(The object:)

Beliefs intervene on action. (Not success, but choice.)

We are biased and corrupted. By taking the outside view on how our own algorithm performs in a given situation, we can adjust accordingly.

The piece seems biased towards... (read more)

2Alex Turner4y
Yeah, I feel a bit confused about this idea still (hence the lack of clarity), but i'm excited about it as a conceptual tool. I figured it would be better to get my current thoughts out there now, rather than to sit on the idea for two more years.
What term do people use for the definition of alignment in which A is trying to achieve H's goals

Sounds like it should be called goal alignment, whatever it's name happens to be.

5Rob Bensinger4y
That would imply that 'intent alignment' is about aligning AI systems with what humans intend. But 'intent alignment' is about making AI systems intend to 'do the good thing'. (Where 'do the good thing' could be cashed out as 'do what some or all humans want', 'achieve humans' goals', or many other things.) The thing I usually contrast with 'intent alignment' (≈ the AI's intentions match what's good) is something like 'outcome alignment' (≈ the AI's causal effects match what's good). As I personally think about it, the value of the former category is that it's more clean and natural, while being broad enough to include what I'd consider the most important problems today; while the value of the latter category is that it's closer to what we actually care about as a species. 'Outcome alignment' as defined above also has the problem that it doesn't distinguish alignment work from capabilities work. In my own head, I would think of research as more capabilities-flavored if it helps narrow the space of possible AGI outcomes to outcomes that are cognitively harder to achieve; and I'd think of it as more alignment-flavored if it helps narrow the space of possible AGI outcomes to outcomes that are more desirable within a given level of 'cognitively hard to achieve'.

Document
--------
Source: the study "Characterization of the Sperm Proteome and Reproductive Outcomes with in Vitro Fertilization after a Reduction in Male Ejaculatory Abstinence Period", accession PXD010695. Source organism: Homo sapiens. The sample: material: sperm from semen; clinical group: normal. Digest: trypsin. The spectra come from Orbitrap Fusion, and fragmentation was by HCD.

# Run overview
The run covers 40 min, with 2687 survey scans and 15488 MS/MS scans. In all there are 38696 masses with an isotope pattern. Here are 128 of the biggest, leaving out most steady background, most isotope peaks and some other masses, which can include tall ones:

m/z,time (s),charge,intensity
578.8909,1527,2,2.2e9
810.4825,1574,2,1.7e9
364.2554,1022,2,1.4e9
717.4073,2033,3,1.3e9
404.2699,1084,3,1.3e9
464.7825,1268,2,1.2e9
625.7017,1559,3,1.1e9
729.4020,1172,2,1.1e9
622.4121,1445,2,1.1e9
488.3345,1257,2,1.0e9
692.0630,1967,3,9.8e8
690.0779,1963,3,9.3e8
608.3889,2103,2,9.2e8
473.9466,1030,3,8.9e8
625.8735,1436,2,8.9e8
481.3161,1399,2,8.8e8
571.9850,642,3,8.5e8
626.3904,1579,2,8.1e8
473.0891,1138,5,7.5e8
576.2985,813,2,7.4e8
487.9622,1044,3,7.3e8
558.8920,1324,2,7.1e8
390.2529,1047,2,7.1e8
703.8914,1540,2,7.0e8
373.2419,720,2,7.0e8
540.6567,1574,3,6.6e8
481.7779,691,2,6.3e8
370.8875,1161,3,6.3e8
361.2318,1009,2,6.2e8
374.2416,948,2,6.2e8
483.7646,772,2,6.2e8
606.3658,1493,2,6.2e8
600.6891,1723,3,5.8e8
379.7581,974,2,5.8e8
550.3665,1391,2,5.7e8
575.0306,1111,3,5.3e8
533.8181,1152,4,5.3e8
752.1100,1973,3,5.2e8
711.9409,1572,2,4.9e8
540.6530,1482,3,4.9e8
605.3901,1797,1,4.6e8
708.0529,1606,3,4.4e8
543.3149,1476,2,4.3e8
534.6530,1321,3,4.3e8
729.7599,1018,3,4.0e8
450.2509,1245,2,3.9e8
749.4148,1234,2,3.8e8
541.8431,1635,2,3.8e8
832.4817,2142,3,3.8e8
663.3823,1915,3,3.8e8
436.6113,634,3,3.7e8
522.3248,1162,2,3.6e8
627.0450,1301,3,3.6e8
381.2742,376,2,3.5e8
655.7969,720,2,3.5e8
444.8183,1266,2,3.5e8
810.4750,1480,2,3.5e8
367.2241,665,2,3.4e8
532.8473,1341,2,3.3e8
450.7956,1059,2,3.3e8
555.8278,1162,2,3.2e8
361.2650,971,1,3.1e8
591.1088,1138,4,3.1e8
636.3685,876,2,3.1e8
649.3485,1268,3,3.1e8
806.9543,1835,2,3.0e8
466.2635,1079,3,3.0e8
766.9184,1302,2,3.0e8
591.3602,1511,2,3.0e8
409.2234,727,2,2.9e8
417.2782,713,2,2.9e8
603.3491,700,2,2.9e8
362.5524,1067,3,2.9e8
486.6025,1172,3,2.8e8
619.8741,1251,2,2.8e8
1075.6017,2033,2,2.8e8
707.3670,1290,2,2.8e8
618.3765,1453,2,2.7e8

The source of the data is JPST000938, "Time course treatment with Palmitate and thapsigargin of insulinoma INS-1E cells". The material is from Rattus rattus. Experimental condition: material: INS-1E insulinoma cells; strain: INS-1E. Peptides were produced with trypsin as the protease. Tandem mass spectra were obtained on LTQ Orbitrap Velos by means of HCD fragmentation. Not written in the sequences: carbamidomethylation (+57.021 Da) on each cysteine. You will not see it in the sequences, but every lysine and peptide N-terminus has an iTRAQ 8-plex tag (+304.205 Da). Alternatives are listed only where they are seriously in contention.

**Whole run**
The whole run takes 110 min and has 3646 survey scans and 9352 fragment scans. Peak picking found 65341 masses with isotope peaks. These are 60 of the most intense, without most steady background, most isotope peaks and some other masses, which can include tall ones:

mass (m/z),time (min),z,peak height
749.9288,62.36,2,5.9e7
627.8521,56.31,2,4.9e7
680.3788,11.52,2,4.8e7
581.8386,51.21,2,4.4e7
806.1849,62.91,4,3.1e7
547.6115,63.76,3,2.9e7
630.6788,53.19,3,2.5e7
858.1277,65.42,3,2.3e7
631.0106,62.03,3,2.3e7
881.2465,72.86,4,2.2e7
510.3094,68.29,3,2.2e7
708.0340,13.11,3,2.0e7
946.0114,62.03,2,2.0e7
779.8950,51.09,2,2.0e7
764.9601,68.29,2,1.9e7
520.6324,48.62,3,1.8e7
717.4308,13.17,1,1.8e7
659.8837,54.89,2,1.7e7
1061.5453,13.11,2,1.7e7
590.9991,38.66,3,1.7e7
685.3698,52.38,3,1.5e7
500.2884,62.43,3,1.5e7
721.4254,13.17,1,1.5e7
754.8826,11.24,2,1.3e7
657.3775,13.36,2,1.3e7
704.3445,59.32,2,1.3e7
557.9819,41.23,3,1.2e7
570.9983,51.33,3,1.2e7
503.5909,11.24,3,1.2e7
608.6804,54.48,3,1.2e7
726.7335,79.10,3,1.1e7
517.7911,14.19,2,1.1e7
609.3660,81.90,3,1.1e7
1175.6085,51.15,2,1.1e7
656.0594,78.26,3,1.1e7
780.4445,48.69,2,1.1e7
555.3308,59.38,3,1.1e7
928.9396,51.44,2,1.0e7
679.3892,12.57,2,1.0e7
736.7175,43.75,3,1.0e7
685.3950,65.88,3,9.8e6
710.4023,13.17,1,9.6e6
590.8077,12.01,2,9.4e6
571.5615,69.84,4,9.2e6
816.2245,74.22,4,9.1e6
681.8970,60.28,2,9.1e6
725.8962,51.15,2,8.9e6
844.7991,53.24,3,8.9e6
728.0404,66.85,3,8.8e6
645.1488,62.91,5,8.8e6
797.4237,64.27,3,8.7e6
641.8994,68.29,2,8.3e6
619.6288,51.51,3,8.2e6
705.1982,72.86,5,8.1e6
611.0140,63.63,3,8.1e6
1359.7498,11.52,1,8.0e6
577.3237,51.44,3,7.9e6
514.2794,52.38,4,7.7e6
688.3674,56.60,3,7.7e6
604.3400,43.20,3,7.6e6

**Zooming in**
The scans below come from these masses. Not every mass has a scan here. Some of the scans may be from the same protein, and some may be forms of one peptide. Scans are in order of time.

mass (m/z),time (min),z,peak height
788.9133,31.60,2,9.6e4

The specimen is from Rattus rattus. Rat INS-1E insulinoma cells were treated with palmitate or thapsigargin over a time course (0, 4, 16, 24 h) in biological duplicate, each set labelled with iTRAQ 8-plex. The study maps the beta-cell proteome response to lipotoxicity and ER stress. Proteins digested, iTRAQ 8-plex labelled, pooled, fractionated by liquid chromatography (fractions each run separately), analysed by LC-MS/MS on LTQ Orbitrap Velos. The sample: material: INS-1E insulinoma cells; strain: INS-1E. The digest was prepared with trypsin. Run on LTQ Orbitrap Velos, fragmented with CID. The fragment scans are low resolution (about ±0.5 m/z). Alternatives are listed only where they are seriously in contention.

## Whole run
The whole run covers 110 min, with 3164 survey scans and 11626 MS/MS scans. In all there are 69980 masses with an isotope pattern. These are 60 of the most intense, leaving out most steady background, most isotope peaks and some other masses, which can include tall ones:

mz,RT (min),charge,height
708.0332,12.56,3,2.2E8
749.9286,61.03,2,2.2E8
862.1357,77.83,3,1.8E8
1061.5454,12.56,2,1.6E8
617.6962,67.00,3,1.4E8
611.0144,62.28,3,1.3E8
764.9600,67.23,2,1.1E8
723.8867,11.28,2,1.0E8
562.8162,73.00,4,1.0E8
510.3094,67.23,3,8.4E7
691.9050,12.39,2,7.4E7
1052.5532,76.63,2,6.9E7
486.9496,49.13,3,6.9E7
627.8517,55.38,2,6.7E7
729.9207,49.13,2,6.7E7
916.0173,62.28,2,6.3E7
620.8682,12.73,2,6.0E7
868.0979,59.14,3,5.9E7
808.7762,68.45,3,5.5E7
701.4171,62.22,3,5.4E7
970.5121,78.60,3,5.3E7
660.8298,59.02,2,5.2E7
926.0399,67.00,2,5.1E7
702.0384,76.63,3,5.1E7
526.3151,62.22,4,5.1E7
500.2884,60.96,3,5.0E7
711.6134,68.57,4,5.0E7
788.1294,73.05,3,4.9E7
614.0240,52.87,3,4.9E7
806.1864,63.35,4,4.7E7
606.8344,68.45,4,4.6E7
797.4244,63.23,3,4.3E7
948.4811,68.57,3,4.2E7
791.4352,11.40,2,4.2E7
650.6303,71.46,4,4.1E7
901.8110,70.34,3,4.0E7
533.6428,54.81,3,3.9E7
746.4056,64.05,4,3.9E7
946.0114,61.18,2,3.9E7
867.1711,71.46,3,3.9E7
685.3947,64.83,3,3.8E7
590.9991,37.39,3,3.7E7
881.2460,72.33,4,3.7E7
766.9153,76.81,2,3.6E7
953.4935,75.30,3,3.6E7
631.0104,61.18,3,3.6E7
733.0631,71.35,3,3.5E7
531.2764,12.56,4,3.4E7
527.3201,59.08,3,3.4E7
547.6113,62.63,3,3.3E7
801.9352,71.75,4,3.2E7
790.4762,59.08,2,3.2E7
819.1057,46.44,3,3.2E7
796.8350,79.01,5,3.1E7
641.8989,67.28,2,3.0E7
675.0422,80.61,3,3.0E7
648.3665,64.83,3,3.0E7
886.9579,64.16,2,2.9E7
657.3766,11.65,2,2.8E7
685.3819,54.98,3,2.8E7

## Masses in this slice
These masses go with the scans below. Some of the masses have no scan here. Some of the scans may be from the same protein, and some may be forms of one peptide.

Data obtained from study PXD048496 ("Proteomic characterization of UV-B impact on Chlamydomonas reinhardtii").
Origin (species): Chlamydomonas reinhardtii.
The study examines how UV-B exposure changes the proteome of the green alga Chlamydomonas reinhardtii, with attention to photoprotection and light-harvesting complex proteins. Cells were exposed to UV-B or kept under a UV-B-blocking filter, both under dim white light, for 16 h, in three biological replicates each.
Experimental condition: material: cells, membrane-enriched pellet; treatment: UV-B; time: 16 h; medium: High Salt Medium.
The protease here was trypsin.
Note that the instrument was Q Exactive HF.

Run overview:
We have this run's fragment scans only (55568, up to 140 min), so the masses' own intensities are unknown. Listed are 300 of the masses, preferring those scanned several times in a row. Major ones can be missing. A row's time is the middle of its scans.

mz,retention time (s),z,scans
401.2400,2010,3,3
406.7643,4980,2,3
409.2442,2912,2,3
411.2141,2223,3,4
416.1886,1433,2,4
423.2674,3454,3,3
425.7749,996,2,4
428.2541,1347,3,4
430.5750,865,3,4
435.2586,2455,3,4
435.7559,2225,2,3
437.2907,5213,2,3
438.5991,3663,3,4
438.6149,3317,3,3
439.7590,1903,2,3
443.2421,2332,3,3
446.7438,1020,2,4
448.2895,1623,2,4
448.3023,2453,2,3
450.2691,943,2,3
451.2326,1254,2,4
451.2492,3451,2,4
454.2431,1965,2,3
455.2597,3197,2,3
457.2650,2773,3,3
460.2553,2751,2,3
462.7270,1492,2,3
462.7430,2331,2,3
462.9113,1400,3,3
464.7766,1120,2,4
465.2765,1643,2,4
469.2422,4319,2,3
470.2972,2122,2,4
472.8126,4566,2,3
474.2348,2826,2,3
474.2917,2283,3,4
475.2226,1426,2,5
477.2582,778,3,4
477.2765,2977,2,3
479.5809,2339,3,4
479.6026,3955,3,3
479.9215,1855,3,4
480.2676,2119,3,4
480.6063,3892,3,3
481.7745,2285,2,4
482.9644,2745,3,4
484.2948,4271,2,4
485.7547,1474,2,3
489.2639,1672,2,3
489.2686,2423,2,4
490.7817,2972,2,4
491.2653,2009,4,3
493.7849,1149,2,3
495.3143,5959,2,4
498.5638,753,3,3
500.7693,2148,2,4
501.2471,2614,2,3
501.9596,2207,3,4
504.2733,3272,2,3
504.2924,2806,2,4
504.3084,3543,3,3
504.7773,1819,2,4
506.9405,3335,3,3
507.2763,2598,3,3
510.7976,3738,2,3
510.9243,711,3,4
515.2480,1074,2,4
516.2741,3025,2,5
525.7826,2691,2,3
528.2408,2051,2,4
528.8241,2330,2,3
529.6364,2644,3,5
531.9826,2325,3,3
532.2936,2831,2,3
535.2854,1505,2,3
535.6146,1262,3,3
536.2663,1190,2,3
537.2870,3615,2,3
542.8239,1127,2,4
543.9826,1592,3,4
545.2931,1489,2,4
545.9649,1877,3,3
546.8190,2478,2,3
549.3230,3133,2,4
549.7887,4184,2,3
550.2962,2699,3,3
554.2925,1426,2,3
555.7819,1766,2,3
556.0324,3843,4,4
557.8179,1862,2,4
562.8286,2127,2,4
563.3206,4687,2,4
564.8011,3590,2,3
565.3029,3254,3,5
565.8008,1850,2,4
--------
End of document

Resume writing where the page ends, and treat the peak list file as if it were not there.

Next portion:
The thing about Montezuma's revenge and similar hard exploration tasks is that there's only one trajectory you need to learn; and if you forget any part of it you fail drastically; I would by default expect this to be better than adversarial dynamics / populations at ensuring that the agent doesn't forget things.

But is it easier to remember things if there's more than one way to do them?

2Rohin Shah4y
Unclear, seems like it could go either way. If you aren't forced to learn all the ways of doing the task, then you should expect the neural net to learn only one of the ways. So maybe it's that the adversarial nature of OpenAI Five forced it to learn all the ways, and it was then paradoxically easier to remember all of the ways than just one of the ways.
Bumping into the human makes them disappear, reducing the agent's control over what the future looks like. This is penalized.

Decreases or increases?

AUPstarting state fails here,
but AUPstepwise does not.


1. Is "Model-free AUP" the same as "AUP stepwise"?

2. Why does "Model-free AUP" wait for the pallet to reach the human before moving, while the "Vanilla" agent does not?

There is one weird thing that's been pointed out, where stepwise inaction while driving a car leads to not-crashing being penalized
... (read more)
1Alex Turner4y
Decreases. Here, the "human" is just a block which paces back and forth. Removing the block removes access to all states containing that block. Yes. See the paper for more details. I'm pretty sure it's just an artifact of the training process and the penalty term. I remember investigating it in 2018 and concluding it wasn't anything important, but unfortunately I don't recall the exact explanation. It would still try to preserve access to future states as much as possible with respect to doing nothing that turn. Here. Note that we're still ironing things out, but the preliminary results have been pretty solid.
CCC says (for non-evil goals) "if the optimal policy is catastrophic, then it's because of power-seeking". So its contrapositive is indeed as stated.

That makes sense. One of the things I like about this approach is that it isn't immediately clear what else could be a problem, and that might just be implementation details or parameters: corrigibility from limited power only works if we make sure that power is low enough we can turn it off, if the agent will acquire power if that's the only way to achieve its goal rather than stoppin... (read more)